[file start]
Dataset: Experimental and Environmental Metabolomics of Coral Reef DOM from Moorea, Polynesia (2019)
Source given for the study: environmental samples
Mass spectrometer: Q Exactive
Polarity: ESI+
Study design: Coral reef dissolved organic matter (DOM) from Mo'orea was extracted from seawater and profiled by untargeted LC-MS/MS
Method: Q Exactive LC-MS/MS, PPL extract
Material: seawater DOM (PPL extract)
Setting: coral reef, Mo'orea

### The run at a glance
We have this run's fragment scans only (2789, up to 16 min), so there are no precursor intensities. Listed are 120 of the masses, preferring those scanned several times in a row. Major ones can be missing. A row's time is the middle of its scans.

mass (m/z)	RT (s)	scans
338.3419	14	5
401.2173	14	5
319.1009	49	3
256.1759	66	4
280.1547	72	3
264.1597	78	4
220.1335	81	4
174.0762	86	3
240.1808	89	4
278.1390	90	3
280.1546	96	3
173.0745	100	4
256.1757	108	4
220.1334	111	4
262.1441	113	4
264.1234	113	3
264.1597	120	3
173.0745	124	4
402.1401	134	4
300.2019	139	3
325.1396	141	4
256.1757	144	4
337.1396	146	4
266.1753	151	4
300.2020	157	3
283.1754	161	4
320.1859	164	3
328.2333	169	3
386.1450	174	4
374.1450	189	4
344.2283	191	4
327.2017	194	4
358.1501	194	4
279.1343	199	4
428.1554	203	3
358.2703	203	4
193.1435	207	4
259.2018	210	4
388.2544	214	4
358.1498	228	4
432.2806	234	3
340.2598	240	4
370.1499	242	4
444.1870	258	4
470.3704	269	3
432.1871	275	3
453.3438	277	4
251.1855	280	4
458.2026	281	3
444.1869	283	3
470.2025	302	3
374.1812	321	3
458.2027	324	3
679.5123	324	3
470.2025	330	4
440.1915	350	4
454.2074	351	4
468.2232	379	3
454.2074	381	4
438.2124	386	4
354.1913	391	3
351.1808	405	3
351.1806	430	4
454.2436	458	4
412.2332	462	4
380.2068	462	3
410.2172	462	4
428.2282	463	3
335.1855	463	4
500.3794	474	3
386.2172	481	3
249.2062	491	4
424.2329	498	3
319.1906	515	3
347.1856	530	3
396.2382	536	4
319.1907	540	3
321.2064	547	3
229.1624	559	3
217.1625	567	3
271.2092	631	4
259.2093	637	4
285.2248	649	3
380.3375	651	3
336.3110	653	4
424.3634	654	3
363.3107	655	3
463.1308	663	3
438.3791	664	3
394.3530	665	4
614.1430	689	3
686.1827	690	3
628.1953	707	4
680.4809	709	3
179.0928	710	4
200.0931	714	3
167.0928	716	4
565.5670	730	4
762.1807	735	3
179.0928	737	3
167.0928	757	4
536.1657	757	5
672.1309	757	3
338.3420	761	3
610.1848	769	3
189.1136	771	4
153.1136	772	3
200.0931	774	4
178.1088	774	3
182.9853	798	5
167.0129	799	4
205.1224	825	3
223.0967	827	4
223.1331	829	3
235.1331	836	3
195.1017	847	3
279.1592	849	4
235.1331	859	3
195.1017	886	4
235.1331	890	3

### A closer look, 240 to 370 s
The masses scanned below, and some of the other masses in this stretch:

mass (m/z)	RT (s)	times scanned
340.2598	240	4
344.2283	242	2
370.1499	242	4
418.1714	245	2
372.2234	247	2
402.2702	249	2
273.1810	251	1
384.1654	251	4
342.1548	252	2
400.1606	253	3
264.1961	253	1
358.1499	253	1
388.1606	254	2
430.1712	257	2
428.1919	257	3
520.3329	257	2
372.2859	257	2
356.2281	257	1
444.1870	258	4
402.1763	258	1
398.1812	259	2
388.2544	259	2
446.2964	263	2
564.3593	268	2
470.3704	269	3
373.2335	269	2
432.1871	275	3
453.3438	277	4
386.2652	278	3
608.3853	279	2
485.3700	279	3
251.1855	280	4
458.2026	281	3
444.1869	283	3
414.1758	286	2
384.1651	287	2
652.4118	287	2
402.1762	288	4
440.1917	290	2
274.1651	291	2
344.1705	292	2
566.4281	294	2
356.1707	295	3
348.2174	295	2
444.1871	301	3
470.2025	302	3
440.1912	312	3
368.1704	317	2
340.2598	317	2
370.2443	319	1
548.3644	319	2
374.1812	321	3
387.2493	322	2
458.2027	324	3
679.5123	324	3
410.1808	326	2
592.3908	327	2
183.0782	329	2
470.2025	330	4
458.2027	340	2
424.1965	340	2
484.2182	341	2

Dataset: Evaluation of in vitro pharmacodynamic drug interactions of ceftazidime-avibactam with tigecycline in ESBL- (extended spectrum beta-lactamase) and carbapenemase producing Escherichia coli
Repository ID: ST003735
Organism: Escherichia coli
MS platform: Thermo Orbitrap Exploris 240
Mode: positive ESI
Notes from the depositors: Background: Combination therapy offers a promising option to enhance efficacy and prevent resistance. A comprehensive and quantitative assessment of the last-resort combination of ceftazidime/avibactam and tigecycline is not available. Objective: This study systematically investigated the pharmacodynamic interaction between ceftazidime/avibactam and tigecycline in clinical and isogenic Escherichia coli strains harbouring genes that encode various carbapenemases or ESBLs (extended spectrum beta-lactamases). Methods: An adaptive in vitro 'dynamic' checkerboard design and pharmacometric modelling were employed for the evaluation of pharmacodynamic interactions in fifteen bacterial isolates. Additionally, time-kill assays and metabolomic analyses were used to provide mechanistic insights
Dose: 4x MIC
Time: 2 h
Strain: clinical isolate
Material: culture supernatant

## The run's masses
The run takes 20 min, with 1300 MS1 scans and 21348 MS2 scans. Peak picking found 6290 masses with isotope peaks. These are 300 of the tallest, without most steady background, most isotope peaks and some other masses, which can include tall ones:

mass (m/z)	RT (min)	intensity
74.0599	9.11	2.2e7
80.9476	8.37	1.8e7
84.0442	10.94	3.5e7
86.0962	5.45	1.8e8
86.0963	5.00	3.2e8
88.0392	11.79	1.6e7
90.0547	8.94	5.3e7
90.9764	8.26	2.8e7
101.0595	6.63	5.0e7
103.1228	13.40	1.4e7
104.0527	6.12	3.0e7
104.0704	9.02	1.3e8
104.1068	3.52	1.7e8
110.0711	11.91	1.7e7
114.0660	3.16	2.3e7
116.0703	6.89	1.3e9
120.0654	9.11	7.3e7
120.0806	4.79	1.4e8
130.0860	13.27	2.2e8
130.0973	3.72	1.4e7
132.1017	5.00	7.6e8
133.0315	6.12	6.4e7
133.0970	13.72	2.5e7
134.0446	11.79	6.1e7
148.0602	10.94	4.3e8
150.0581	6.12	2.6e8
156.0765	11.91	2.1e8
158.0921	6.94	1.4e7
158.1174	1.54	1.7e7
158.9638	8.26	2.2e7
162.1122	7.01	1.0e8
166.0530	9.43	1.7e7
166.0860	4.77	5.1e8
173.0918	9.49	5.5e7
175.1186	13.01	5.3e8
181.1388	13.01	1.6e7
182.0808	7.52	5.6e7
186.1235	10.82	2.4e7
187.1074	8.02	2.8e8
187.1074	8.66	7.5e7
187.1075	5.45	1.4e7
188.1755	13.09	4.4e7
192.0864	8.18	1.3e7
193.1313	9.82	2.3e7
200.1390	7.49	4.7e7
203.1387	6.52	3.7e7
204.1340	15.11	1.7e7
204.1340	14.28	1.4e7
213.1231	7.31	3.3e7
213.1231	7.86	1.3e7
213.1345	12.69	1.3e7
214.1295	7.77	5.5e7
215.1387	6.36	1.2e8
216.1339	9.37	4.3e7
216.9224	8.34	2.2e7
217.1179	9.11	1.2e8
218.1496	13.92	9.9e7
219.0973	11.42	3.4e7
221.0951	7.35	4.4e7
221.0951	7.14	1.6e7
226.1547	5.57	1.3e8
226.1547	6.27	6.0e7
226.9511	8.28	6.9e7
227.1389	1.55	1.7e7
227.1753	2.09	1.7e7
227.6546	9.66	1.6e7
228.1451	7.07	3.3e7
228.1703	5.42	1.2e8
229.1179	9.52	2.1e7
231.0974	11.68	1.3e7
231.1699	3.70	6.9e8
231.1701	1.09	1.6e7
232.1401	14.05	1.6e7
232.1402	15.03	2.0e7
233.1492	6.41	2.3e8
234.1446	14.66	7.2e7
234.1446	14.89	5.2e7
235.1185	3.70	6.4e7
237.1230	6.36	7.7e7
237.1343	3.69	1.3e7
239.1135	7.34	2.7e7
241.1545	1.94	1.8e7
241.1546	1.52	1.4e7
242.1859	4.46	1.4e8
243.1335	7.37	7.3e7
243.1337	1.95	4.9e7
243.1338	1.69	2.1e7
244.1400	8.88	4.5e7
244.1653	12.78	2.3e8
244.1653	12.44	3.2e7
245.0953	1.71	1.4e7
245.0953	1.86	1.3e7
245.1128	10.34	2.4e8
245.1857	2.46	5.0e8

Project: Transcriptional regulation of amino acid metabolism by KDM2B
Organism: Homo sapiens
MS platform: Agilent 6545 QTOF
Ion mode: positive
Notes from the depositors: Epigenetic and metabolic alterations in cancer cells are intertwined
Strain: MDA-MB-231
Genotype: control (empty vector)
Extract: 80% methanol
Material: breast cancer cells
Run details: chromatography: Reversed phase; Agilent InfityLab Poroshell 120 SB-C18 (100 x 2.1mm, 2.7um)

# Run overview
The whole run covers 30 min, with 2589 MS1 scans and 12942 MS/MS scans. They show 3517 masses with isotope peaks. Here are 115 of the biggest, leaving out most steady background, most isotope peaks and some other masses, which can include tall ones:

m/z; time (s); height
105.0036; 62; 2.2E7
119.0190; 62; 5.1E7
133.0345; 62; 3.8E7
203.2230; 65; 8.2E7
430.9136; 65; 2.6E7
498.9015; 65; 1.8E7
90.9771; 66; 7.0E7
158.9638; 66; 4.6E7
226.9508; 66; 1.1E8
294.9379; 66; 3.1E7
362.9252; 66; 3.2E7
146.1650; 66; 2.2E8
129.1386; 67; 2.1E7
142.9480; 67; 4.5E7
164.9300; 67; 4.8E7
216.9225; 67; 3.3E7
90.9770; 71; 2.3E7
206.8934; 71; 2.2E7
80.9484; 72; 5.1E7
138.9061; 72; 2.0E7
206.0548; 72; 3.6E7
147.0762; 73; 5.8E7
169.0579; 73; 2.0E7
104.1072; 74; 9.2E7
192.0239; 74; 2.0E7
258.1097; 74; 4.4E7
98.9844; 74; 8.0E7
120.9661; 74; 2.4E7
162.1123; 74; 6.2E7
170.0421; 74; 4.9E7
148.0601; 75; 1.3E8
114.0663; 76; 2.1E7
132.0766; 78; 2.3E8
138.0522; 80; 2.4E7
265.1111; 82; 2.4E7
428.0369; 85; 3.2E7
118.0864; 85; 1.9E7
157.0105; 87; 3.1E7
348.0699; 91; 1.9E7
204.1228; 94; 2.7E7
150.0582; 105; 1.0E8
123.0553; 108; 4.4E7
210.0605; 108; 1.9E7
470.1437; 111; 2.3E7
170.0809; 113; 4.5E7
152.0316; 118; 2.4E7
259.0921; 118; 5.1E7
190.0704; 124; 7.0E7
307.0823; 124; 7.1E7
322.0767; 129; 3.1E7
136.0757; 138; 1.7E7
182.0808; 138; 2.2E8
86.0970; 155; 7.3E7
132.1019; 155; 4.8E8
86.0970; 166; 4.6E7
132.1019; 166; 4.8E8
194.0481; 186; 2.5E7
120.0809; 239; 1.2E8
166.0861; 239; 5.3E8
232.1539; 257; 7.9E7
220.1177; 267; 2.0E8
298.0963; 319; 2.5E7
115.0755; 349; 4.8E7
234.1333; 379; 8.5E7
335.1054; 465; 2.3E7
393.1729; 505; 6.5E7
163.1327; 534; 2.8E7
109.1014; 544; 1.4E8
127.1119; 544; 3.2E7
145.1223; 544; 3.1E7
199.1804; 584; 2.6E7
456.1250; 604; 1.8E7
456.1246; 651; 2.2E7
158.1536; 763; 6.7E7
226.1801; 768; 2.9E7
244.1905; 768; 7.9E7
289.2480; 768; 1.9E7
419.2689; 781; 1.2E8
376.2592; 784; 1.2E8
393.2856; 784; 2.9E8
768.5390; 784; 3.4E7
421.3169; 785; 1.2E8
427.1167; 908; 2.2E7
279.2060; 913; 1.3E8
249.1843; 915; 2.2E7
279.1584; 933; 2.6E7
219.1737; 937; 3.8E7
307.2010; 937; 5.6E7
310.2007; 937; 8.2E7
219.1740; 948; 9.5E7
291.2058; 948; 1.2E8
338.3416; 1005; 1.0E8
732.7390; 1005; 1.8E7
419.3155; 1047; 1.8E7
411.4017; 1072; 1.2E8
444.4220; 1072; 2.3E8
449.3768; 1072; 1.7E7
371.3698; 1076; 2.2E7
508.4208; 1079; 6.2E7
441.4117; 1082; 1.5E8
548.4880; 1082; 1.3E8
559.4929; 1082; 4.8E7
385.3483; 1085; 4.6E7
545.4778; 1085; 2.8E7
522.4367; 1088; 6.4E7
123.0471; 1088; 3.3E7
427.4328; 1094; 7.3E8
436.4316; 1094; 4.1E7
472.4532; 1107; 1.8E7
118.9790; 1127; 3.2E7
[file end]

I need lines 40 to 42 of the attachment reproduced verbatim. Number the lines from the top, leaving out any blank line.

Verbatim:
386.1450	174	4
374.1450	189	4
344.2283	191	4